Living conditions for students vary greatly between European countries – among other things with regard to housing status and funding for studies. However, the common denominator between them is that young people from educationally disadvantaged or financially disadvantaged families are underrepresented in universities in most countries and in some cases suffer from significantly different study conditions. This came from a new “Eurostudent” report published today Thursday by the German Center for Research in Universities and Sciences (DZHW). The long-term survey examined the living conditions of more than 370,000 students in 25 countries in the European Higher Education Area.
Students in Austria, Finland, Iceland, Malta, Norway and Sweden, for example, begin their studies relatively late on average, often have work experience, rarely live with their parents (except in Malta) and work to make ends meet. In contrast, students in Croatia, Czech Republic, France, Georgia, Ireland, Italy, Lithuania, Luxembourg, Netherlands, Poland, Portugal, Romania, Slovenia and Turkey are often under 25 years old, have little professional experience and usually still Alive with their parents, from whom they receive significant financial support.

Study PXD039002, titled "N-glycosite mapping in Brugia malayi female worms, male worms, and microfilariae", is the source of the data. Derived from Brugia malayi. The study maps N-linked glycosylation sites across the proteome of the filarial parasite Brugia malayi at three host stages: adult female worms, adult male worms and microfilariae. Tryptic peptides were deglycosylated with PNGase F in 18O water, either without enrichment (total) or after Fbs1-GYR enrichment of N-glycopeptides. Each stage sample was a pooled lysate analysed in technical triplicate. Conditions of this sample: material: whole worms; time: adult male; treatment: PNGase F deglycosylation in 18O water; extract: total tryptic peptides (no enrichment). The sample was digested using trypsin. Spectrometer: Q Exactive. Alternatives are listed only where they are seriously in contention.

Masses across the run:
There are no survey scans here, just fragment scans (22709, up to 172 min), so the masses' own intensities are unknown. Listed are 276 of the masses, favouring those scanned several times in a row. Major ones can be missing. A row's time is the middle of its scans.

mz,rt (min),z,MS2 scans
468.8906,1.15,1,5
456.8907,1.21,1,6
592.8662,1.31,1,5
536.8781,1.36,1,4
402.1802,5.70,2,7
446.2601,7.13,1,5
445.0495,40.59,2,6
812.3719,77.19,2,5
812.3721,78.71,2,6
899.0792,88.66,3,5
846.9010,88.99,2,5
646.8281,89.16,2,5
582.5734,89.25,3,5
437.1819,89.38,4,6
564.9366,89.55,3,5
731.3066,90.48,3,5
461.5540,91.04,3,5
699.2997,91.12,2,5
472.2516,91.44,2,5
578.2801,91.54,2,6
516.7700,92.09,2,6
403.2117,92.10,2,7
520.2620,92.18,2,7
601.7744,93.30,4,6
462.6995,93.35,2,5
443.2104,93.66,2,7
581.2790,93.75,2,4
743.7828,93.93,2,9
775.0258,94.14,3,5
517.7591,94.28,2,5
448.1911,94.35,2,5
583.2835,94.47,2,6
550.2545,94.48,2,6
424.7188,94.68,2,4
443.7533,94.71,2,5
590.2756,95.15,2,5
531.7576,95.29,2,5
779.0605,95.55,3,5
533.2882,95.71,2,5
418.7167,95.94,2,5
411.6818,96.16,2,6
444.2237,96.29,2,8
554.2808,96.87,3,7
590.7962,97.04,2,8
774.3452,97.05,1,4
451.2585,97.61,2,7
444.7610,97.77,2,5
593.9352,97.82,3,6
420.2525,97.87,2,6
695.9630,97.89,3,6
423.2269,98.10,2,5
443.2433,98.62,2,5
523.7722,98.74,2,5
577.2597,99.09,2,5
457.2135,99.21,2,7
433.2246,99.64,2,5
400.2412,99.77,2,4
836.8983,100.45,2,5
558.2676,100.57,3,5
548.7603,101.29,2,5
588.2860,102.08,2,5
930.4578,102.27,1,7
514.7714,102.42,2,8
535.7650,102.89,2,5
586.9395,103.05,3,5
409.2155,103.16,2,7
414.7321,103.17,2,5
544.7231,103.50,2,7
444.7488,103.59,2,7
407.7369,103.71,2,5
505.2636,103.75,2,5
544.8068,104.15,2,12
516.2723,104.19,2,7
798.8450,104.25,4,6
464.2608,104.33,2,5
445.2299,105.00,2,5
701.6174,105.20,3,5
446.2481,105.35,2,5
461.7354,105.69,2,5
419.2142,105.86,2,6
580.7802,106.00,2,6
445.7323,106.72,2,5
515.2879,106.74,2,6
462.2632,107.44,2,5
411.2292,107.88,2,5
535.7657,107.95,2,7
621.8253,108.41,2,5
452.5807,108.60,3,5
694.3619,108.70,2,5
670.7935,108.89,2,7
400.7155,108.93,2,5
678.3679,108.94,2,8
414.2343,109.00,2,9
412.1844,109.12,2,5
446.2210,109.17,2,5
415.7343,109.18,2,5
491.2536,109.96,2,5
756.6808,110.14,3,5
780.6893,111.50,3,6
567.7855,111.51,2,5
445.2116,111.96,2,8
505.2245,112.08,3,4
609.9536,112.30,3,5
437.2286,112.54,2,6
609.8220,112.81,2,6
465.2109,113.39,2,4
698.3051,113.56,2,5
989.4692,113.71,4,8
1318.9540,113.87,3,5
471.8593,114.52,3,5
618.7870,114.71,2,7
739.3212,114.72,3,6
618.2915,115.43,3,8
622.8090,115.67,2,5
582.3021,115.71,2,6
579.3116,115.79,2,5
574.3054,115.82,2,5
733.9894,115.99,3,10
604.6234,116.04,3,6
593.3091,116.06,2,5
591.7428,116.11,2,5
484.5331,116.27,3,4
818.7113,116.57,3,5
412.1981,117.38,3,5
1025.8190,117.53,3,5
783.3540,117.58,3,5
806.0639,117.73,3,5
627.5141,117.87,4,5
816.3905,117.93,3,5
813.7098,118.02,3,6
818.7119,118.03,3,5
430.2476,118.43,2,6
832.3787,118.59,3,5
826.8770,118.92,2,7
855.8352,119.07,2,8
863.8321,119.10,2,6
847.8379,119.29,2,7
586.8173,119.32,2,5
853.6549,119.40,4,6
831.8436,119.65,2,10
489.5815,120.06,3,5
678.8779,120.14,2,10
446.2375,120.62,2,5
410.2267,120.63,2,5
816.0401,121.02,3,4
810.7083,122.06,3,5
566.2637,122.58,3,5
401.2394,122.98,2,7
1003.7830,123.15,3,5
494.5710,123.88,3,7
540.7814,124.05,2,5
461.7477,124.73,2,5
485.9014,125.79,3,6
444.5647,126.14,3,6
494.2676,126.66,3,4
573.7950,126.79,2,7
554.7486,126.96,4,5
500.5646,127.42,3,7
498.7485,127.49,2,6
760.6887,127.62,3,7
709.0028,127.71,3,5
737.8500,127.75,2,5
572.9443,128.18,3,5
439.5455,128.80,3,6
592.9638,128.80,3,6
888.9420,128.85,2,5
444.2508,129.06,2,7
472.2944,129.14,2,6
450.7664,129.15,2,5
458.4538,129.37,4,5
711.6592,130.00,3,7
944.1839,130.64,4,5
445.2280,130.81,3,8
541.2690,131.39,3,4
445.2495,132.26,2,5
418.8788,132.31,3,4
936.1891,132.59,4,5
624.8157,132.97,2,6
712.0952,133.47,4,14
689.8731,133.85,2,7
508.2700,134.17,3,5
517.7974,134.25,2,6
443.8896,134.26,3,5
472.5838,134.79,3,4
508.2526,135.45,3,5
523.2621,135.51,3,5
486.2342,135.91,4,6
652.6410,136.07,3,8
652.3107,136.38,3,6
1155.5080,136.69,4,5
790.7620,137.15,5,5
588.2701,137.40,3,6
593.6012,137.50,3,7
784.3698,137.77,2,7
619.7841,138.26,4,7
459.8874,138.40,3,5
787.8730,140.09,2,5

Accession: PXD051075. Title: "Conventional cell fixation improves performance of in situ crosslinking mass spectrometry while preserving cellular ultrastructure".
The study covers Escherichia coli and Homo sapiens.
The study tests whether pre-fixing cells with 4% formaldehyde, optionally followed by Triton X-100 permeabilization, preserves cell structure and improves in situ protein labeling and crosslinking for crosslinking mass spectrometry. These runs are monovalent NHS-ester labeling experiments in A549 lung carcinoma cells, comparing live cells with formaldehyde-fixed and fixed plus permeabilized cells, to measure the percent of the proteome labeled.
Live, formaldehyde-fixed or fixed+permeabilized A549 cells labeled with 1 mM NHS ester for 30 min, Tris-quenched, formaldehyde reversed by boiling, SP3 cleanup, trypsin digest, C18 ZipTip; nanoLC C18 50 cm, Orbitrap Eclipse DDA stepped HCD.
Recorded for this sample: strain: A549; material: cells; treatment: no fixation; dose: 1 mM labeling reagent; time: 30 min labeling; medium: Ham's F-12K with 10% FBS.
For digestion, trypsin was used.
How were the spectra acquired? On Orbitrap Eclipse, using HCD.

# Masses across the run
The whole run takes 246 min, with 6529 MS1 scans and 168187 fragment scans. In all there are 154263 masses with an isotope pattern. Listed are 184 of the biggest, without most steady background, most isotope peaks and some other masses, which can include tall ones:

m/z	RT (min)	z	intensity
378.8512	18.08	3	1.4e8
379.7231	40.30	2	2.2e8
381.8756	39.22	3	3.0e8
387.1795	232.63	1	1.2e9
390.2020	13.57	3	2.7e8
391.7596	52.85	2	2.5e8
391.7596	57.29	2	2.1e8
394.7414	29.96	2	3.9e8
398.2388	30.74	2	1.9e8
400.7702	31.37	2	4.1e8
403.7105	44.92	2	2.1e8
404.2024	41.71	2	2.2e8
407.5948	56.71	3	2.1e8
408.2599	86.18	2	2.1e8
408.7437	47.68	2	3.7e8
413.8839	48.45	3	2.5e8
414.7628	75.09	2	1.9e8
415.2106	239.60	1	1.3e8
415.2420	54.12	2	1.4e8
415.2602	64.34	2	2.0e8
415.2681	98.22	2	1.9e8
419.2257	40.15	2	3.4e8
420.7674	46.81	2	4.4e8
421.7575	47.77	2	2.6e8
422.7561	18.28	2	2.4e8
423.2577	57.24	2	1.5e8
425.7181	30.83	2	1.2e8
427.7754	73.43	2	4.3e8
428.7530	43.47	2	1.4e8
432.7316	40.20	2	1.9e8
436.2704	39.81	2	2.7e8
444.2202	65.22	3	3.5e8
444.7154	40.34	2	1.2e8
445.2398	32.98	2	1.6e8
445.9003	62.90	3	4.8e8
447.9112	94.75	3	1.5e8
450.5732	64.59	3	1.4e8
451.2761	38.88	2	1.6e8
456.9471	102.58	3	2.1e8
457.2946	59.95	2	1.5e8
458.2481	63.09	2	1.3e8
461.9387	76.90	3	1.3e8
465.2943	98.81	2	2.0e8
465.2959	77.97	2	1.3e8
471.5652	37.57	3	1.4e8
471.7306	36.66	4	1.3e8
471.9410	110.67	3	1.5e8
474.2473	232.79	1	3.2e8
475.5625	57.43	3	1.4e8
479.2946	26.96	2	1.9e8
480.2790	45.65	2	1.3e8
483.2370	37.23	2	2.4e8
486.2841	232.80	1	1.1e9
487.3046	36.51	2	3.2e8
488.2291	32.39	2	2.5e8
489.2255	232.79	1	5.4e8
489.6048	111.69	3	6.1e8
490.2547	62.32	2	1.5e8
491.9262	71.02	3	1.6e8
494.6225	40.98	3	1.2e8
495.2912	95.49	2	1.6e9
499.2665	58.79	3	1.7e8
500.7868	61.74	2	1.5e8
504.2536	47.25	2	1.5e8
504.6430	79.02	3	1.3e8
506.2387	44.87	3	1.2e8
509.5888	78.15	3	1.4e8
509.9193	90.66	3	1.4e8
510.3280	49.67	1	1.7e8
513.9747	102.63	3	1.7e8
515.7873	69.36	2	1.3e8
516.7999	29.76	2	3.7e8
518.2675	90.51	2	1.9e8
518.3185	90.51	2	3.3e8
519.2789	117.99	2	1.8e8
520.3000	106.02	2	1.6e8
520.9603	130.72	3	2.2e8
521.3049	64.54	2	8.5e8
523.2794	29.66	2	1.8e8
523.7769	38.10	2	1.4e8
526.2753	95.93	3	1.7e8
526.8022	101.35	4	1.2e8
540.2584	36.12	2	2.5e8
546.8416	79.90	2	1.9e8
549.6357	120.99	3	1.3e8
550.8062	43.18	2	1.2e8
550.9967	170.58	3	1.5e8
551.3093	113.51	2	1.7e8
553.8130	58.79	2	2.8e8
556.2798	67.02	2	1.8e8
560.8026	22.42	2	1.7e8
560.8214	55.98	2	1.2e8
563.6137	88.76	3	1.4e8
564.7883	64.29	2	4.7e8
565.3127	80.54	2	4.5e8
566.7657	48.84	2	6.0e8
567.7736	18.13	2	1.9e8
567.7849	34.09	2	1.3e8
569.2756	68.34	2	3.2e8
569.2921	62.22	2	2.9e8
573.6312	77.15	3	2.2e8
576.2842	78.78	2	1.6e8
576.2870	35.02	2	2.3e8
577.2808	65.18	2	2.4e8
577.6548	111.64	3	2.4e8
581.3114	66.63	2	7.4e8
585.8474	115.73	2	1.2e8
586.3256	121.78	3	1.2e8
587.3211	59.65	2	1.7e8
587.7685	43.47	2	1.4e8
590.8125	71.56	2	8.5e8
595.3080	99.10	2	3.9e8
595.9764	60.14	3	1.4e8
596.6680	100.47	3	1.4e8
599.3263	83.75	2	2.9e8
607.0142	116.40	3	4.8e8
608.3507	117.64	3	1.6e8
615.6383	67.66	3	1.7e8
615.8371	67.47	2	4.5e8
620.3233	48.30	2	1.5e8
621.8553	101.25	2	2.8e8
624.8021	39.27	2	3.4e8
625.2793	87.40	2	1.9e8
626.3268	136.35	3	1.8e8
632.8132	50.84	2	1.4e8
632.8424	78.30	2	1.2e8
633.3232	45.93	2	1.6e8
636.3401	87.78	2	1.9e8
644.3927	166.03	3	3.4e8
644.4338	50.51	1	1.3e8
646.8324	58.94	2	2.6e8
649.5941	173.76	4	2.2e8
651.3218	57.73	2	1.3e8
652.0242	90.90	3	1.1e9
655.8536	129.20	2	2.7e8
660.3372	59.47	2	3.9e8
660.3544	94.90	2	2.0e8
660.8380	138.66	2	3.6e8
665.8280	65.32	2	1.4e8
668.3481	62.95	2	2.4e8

consequences a report According to DZHW, education policy discussions should stimulate the social dimension of studies and provide a basis for future research.
In addition to DZHW, Graduate Institute (Vienna), ResearchNed (Netherlands), State Strategic Analysis Center Strata (Lithuania), Praxis Center for Policy Studies (Estonia), Malta Authority for Further and Higher Education and the Swiss Federal Statistical Office are involved.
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